Hello, I'm Joe Eames. In this module we're going to design our UI. This may not seem like the most critical piece in a course on writing applications with the MEAN Stack, but there will be plenty to learn about placing HTML in the various files in use and organizing our Angular code. I will be showing the CSS changes that I need to make to get the design that I want. If you are very comfortable with the CSS, you may want to skip ahead a little during these parts. Now, let's look at the agenda. In this module, we will start by creating a common header and footer for our site. This will be just a little bit of HTML and CSS work. Then we'll design the content on the main page, giving us a more typical look for the main page of our site. And, finally, we'll hook up some sample data on the main page. This will give us a good start and template for the look and feel of the rest of our site.

Authentication
Hello. I'm Joe Eames. In this module and the next one we are going to implement authentication and authorization for our MEAN application. Let's look at the agenda for the next two modules. Authentication is the means we use to make sure that a user is who they say they are, whereas, authorization is the process of restricting data and functionality to only those users who are allowed to access them. We'll begin our foray into the world of authentication and authorization by implementing login using Passport. Passport is a very common Node module for implementing authentication. Passport uses various different strategies for authentication and these involve anything from using a local username and password to using your Facebook account to log in. We will be implementing the local strategy, which uses a local username and password. Then, we'll make sure that our passwords are secure by encrypting them using a hashing algorithm. And finally, we'll implement authorization. Passport won't give us much help here, but implementing authorization on top of Passport is pretty straightforward. By the time we're done with this module, we'll be comfortable with typical authentication and authorization in a Node application.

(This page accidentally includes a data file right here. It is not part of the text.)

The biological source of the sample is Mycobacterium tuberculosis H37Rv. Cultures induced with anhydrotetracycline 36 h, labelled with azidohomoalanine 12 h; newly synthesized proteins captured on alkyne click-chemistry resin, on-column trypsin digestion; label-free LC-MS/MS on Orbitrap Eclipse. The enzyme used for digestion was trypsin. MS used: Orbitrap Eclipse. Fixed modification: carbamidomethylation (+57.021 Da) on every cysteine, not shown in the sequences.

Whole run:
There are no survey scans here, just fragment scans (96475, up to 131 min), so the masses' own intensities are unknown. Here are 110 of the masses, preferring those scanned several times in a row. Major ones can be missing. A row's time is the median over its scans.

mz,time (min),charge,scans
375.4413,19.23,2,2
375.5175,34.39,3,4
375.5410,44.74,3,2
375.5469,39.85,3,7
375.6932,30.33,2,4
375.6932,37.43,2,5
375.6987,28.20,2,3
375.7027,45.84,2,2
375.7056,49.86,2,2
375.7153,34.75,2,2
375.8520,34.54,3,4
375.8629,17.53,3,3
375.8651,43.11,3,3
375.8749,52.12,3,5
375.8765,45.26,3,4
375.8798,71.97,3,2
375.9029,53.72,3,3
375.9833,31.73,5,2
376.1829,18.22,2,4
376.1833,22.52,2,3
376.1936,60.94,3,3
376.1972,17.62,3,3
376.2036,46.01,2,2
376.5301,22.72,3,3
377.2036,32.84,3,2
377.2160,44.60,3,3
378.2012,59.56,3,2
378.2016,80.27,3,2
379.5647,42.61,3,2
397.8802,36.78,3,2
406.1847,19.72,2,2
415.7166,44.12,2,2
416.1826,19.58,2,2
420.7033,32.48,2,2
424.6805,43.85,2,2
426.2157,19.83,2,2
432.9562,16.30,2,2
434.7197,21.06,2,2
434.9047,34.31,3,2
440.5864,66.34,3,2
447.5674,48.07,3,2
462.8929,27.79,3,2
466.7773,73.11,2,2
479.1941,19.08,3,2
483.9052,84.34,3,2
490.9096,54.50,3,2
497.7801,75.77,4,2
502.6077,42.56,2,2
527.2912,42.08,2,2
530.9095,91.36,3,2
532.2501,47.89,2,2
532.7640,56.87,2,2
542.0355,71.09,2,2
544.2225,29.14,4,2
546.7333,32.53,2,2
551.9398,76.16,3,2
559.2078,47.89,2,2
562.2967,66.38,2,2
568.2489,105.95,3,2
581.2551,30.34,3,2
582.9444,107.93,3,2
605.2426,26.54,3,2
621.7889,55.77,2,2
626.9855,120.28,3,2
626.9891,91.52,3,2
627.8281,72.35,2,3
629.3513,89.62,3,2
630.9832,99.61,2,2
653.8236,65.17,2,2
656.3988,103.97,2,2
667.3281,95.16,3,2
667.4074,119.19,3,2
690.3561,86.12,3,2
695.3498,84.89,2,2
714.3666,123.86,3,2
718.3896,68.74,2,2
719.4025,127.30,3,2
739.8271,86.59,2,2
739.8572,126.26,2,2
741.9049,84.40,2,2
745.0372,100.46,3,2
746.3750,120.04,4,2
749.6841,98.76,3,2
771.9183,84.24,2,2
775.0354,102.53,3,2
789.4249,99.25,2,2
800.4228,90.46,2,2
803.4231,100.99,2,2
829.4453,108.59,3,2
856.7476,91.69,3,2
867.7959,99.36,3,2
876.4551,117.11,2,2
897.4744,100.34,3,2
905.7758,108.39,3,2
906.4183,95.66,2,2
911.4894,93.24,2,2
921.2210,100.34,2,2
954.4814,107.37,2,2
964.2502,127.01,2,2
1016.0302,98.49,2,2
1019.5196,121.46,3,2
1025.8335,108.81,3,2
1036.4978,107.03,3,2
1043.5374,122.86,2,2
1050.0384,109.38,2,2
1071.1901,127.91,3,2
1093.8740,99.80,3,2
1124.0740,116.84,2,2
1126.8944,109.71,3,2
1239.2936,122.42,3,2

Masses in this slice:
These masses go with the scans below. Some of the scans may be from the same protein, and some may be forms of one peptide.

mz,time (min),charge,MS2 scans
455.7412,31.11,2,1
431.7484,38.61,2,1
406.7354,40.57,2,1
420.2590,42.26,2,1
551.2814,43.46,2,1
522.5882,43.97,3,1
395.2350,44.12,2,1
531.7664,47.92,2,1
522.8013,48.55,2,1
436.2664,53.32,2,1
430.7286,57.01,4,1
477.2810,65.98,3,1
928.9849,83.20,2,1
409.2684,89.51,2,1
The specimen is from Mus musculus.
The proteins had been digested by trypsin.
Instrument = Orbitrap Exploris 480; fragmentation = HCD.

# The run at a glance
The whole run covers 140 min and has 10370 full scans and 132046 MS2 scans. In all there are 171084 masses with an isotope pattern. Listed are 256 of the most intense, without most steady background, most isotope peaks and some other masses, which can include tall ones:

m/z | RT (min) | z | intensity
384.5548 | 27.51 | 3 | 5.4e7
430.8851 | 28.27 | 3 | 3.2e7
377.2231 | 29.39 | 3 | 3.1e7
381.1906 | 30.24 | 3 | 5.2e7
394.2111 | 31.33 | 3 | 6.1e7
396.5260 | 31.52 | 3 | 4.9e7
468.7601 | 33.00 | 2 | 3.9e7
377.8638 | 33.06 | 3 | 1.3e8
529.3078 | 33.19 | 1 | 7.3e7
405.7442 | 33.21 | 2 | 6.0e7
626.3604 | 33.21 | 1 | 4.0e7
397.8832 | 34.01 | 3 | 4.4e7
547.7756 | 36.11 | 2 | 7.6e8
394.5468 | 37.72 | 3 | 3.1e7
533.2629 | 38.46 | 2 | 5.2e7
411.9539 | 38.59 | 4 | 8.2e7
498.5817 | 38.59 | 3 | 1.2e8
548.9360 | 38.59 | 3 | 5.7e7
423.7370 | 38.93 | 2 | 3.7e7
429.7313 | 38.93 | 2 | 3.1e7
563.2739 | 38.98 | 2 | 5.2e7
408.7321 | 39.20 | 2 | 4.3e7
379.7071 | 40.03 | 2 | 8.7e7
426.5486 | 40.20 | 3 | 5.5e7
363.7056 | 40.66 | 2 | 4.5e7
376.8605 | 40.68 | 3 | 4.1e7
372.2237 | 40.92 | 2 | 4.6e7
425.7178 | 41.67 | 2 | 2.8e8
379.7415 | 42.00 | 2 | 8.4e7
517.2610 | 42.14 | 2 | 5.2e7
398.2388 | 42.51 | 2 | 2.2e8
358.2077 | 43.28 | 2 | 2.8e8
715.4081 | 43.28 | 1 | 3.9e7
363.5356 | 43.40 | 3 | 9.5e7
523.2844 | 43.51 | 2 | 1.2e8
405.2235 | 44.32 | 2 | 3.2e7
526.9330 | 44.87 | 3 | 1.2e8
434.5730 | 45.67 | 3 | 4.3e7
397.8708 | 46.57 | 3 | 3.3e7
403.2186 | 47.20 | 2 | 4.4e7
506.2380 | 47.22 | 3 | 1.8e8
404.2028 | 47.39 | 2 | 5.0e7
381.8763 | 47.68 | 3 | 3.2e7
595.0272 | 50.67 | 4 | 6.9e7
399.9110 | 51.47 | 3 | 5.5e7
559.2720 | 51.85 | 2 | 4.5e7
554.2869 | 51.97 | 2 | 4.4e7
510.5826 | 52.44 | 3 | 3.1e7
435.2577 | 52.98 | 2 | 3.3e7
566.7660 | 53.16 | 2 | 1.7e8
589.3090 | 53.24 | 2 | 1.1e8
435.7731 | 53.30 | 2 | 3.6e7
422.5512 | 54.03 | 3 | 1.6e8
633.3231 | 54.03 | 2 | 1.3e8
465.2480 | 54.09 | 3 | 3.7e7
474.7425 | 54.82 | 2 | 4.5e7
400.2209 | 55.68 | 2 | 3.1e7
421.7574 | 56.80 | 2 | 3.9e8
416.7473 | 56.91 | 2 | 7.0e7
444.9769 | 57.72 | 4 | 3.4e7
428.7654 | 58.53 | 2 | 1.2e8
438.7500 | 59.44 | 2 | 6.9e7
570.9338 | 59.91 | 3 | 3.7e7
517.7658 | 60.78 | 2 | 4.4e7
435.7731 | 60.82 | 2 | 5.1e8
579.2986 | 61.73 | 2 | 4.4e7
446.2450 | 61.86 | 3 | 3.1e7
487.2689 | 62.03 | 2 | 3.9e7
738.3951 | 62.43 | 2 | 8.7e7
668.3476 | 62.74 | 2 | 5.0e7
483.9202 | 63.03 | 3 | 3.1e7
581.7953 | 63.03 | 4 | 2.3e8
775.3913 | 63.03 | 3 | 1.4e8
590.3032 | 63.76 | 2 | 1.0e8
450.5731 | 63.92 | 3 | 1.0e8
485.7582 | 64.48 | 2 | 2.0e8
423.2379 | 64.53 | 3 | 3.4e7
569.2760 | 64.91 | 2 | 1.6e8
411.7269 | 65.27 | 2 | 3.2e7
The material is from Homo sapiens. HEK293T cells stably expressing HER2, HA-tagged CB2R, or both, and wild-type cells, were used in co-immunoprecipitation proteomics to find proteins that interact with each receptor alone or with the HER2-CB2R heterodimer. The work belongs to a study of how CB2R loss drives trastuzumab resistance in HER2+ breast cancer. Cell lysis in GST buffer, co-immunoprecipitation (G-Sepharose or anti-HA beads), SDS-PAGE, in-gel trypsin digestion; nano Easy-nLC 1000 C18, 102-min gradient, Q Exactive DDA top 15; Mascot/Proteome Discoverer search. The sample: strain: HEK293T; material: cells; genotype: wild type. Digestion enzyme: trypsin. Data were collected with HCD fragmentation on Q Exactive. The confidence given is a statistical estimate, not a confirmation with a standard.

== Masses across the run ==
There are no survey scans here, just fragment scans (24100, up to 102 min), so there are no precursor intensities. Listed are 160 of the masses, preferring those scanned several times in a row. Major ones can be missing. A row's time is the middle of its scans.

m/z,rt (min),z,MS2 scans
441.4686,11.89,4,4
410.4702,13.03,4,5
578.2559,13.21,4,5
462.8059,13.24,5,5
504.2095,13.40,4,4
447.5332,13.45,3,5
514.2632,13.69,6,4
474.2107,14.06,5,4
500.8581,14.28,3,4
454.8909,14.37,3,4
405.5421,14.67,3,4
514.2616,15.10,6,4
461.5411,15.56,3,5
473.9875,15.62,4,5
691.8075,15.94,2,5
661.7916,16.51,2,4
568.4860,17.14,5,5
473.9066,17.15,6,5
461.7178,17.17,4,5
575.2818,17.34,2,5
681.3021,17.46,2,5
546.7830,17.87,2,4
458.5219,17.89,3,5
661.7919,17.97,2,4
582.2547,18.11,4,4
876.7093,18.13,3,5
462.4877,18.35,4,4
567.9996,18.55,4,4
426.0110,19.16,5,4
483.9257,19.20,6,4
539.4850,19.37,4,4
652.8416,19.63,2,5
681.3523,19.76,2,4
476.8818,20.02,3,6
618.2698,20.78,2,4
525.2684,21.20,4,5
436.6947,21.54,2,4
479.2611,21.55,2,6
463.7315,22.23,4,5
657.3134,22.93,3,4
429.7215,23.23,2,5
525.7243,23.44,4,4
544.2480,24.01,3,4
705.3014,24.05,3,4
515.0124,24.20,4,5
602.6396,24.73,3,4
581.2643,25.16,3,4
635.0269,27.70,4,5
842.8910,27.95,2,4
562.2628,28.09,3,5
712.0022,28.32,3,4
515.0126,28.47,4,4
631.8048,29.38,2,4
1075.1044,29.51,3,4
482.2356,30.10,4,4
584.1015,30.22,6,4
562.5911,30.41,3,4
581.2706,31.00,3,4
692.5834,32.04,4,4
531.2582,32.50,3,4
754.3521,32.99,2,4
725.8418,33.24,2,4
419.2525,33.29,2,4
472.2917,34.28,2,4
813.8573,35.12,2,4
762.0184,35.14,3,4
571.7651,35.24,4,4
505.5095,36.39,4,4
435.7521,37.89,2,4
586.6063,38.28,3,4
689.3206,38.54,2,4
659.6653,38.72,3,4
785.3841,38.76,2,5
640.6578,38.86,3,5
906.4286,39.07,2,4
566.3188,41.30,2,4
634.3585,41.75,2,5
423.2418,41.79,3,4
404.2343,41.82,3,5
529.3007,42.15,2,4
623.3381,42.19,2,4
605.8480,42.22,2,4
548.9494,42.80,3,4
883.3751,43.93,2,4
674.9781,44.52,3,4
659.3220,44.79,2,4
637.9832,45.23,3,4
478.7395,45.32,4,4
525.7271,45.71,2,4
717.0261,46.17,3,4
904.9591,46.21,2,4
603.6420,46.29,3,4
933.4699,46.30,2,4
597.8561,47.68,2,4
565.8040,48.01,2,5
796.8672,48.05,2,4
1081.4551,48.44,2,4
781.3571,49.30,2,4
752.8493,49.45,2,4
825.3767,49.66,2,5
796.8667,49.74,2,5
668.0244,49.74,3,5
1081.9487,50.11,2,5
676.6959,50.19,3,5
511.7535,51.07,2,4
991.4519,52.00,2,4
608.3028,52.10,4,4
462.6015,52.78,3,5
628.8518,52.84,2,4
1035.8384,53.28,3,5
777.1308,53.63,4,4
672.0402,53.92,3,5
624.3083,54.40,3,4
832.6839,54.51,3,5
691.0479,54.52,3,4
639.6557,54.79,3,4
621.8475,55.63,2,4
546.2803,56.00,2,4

Security and Authorization
Hello, I'm Joe Eames. In this module, we are going to continue what we started in the last module by implementing some more security measures for our authentication and then implementing an authorization scheme.

Client-side Testing
Hello, I'm Joe Eames. Welcome to the module on Clientside Testing. This module will be fairly brief and not cover the topic of clientside testing in much depth at all. We'll simply set up Karma to run our clientside tests and write a couple trivial tests of our mvUser resource to demonstrate that our tests are working. We'll use the Mocha test runner, since that's fairly popular in the node world, and it can be used to test both your clientside and server-side code. We'll also use the Chai assertion library with Mocha. You should have definitely watched the module on testing Angular in the Angular Fundamentals course before trying this. That module will give you a much better foundation on testing your Angular code. Additionally, you should watch my course on testing clientside JavaScript. That course covers Karma, Sinon Mocha, and Chai in depth.

Implementing Signup - Creating Entities